Politics

John Ivison: Clement’s sexting scandal ‘an early warning’ on national security risks

The news that Tony Clement’s sharing of explicit images online
had led to an extortion attempt conjured up a comment
attributed to the Greek poet Sophocles, who once compared the
male libido to being chained to a lunatic.

I’ll leave moralizing on the story to the chaste and righteous
who appear to predominate on social media. But there is a
public-policy component to this story of private failure and
humiliation.

Clement, who issued a statement late Tuesday that he was
being extorted by someone to whom he had sent sexually explicit
images and a video of himself, was one of two Conservative
members on the new 11-member panel of parliamentarians
appointed to oversee the secret activities of Canada’s national
security and intelligence agencies. The committee will
scrutinize the activities of CSIS, the RCMP and every other
agency involved in intelligence-gathering. Extorting those
secrets from a member of the committee would be a major coup
for a foreign intelligence service.

There is no confirmation that Clement was the victim of a
honey-pot sting arranged by Russia or China. Conservative
leader Andrew Scheer said he asked Clement to resign from
caucus Wednesday because there were indications “this was not
an isolated incident.” But Justin Trudeau’s refusal to comment
— and silence on the substance of the matter by normally
talkative sources — only feeds suspicions that Clement may have
been targeted.

Andy Ellis, a former assistant director of operations at CSIS
who now works at intelligence event detection firm EVNTL, said
sexual entrapment is an age-old tool in espionage. While
foreign entities have been more prone to influence-peddling
than blackmail, luring politicians into compromising positions
has been used in the past in Canada and elsewhere, he said.

As recently as 2011, it emerged that Bob Dechert, a junior
foreign affairs minister in the Harper government, had sent
“flirtatious” emails to Shi Rong, the Toronto bureau chief of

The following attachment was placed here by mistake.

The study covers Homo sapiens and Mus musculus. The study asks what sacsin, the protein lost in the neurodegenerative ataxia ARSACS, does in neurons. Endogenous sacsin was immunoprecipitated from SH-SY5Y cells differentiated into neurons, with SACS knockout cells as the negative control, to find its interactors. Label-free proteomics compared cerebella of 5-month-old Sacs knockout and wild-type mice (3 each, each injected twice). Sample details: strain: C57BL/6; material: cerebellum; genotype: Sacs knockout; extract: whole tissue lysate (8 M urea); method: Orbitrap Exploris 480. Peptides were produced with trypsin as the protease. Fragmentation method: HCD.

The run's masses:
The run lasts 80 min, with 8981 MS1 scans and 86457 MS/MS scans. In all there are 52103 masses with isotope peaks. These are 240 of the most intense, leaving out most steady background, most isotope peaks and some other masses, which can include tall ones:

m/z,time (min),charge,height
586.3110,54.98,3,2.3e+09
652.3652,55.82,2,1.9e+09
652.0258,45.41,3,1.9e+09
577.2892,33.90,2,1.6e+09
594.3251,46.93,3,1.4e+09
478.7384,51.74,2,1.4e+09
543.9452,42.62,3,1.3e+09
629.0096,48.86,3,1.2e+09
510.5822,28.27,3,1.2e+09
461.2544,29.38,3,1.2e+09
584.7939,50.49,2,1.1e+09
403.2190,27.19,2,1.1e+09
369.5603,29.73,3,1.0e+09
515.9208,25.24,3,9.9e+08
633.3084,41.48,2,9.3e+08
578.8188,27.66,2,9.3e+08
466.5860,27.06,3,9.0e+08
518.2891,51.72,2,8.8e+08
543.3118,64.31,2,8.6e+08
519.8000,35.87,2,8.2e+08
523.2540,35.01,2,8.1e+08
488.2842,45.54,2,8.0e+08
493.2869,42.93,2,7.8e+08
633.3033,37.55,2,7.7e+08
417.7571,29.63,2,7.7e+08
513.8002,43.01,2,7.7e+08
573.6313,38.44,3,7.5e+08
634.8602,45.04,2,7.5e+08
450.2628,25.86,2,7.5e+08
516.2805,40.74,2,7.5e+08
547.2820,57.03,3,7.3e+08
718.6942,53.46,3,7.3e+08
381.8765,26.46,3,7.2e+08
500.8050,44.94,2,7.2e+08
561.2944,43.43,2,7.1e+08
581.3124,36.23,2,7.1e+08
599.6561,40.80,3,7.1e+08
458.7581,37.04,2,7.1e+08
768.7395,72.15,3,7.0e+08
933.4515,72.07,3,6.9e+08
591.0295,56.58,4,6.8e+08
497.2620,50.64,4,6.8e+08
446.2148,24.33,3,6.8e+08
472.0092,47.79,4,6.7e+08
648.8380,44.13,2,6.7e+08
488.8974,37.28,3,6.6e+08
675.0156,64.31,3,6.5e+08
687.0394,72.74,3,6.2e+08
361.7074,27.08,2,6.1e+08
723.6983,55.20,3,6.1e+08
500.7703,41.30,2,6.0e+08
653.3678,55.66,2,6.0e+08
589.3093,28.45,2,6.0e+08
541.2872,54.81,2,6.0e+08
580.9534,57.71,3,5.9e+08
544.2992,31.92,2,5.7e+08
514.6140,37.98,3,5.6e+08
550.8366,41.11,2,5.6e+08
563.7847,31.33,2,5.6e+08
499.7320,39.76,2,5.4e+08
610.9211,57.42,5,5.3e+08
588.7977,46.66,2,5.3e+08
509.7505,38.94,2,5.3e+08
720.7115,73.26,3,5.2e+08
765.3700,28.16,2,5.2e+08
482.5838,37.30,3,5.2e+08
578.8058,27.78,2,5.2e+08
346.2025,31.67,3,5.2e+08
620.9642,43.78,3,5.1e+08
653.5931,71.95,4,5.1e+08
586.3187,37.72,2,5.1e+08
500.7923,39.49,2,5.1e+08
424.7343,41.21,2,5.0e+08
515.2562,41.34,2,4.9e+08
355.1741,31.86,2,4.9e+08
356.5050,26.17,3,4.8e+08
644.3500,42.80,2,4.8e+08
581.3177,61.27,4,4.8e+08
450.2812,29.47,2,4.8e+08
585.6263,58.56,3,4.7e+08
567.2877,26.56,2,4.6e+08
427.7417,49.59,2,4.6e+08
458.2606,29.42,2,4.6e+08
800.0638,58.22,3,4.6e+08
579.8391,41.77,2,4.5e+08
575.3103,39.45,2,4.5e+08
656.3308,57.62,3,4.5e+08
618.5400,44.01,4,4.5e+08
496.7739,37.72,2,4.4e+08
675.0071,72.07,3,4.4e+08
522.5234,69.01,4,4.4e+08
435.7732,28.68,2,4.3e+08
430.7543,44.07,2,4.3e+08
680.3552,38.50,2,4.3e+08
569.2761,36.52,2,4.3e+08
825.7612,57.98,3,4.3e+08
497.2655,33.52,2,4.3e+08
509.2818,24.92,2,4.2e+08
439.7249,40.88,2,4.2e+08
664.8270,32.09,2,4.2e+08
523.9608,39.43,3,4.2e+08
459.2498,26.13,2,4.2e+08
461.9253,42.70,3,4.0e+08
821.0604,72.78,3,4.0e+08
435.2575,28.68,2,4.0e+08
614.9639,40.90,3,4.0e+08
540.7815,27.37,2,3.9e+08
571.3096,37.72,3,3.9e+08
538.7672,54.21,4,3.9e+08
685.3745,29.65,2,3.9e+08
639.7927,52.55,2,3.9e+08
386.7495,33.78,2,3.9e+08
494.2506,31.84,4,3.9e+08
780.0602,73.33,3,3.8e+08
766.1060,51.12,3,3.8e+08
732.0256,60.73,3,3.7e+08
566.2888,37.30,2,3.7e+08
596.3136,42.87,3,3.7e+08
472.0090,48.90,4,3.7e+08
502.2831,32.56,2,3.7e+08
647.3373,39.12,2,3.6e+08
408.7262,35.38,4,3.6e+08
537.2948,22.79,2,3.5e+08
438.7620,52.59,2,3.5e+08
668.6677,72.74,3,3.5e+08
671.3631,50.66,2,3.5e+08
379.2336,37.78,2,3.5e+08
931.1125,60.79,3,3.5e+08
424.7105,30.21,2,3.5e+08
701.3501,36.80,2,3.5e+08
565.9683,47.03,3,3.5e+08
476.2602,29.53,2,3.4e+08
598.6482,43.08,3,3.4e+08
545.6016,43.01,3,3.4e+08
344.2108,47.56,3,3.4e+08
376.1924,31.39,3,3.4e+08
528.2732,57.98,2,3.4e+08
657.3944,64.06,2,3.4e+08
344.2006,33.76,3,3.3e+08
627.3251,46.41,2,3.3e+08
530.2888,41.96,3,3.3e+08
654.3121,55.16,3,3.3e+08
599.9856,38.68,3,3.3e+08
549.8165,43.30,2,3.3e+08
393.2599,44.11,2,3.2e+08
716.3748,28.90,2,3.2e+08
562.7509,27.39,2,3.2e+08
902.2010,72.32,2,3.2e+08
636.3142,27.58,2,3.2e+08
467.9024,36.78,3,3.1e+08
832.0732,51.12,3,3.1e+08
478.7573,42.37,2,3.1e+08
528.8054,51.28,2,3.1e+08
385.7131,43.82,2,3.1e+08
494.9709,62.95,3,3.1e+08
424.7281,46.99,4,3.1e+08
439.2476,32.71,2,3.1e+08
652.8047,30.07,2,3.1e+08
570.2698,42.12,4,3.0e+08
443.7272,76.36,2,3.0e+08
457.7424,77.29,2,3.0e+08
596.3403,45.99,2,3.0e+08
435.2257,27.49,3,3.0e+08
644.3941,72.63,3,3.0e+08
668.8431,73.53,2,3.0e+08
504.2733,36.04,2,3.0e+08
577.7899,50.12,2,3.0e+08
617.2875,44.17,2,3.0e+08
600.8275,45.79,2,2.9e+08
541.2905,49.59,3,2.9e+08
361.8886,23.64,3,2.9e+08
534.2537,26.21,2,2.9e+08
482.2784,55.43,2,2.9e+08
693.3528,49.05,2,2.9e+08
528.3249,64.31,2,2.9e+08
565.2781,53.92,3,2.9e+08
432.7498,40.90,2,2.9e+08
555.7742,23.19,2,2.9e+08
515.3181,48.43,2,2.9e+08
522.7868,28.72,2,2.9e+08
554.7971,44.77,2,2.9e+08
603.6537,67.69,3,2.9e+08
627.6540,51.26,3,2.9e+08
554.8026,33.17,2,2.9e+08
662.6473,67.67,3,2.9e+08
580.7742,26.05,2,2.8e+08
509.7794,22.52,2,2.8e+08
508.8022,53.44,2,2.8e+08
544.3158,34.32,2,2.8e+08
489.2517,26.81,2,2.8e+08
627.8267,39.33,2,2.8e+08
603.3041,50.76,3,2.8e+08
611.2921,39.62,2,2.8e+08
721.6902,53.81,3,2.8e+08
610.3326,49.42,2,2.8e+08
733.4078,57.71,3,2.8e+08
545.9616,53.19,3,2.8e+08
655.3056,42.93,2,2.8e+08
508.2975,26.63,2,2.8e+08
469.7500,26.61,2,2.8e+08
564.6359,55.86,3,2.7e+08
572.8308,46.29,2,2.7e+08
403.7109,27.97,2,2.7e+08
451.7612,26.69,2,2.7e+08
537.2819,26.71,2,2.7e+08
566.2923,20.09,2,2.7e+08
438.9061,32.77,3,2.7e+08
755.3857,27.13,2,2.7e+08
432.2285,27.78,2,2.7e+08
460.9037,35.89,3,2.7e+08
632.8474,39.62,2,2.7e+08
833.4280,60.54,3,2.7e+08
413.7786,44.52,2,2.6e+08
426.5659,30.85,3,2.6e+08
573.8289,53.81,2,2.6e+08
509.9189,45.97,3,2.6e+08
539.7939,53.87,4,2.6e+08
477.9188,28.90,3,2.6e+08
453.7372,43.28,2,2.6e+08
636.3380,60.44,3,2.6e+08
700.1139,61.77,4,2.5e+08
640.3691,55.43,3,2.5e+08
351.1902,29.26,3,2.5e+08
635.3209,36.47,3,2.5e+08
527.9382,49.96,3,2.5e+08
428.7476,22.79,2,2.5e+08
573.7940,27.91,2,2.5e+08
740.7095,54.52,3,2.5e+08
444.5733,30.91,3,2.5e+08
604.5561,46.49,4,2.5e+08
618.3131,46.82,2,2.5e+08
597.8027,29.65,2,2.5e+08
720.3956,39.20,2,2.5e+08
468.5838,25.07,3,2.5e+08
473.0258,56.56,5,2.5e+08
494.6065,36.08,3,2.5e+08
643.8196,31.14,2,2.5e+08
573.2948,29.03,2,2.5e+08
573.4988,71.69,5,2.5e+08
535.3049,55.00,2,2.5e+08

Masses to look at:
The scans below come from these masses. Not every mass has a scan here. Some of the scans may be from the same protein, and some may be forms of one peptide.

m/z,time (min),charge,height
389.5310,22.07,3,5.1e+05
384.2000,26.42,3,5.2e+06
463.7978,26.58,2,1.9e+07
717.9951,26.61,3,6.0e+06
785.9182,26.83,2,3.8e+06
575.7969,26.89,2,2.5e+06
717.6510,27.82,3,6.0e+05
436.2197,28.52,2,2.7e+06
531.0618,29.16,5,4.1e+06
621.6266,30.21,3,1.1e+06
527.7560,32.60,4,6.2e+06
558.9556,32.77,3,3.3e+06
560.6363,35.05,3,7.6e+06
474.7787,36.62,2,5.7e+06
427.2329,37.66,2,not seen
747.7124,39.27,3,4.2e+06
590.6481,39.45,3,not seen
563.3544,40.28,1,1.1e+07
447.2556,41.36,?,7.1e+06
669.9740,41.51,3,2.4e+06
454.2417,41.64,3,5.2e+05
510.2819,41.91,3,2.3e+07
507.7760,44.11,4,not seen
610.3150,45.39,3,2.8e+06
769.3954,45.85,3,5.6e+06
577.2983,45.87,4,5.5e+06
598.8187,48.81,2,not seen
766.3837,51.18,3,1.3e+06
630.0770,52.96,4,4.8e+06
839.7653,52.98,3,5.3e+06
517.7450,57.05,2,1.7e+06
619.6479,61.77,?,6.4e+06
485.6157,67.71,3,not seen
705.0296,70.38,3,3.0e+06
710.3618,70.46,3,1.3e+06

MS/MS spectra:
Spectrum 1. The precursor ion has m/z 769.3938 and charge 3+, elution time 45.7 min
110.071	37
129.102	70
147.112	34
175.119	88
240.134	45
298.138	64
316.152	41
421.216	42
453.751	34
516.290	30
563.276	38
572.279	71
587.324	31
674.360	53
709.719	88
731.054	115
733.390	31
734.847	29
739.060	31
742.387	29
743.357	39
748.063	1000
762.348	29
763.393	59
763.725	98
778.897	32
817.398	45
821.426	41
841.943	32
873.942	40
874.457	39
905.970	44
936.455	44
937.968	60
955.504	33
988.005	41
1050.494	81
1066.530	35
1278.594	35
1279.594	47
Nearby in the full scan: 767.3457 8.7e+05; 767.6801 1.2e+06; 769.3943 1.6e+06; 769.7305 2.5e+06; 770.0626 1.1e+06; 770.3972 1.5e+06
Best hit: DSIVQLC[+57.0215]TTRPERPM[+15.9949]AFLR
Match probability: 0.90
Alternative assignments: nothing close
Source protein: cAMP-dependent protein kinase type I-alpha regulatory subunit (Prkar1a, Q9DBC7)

Xinhua News Agency, a media organization controlled by the
Chinese government. A former Chinese intelligence officer
suggested that while she may not have been a spy, Beijing does
have agents in Chinese news agencies who would view senior
politicians as targets.

That Clement would engage in such risky pursuits and put
himself in a situation where he could be successfully
blackmailed was breathtakingly dumb.

Rennie Marcoux, executive director of the secretariat
established to support the new National Security and
Intelligence Committee of Parliamentarians, said each member
was given a “comprehensive” security briefing by the Privy
Council Office and other security agencies. Perhaps the
imprudence of sending penis pictures by email to someone you
don’t know was so obvious it was overlooked in the briefing.

But it is concerning that someone who appears to have been an
accident waiting to happen was not flagged by the security
services.

Marcoux said all committee members and staff at the secretariat
were subject to the same “stringent” security and
confidentiality requirements as the security and intelligence
community.

The incident is likely to signal an undignified end to a near
30-year career in politics for Clement

Yet Ellis said in his experience security checks for
politicians are “superficial,” lacking the depth and breadth of
top-secret security checks applied to others. He said regular
security-clearance checks include a full search of social media
and interviews with friends and colleagues going back at least
10 years.

Stephanie Carvin, a former national security analyst with CSIS
who now teaches at Carleton University, said MPs and senators
were vetted for committee membership but there would have to be
serious some red flags flying before the security agencies
would intervene to block a parliamentarian.

The news comes at a bad time for a committee that is trying to
build public confidence. Carvin said she welcomes parliamentary
oversight but it will be a real problem if the national
security agencies view the committee with caution.

“If the agencies feel they can’t trust the committee, it will
damage its credibility,” she said.

The incident is likely to signal an undignified end to a near
30-year career in politics for Clement. He was a key figure in
Mike Harris’ Common Sense Revolution in Ontario and a held
three ministerial portfolios in Stephen Harper’s government. He
has learned the hard way that respect is hard-earned and easily
burned.

The broader question is whether damage has been done to
Canada’s security apparatus.

Andy Ellis thinks not, as long as committee members appreciate
they are now a higher level of target for foreign entities.

“This is not a critical national security issue,” he said. “I
think it’s a gentle nudge, an early warning. It was nipped in
the bud and the question is: Can we learn from it?”

• Email: jivison@nationalpost.com
| Twitter: IvisonJ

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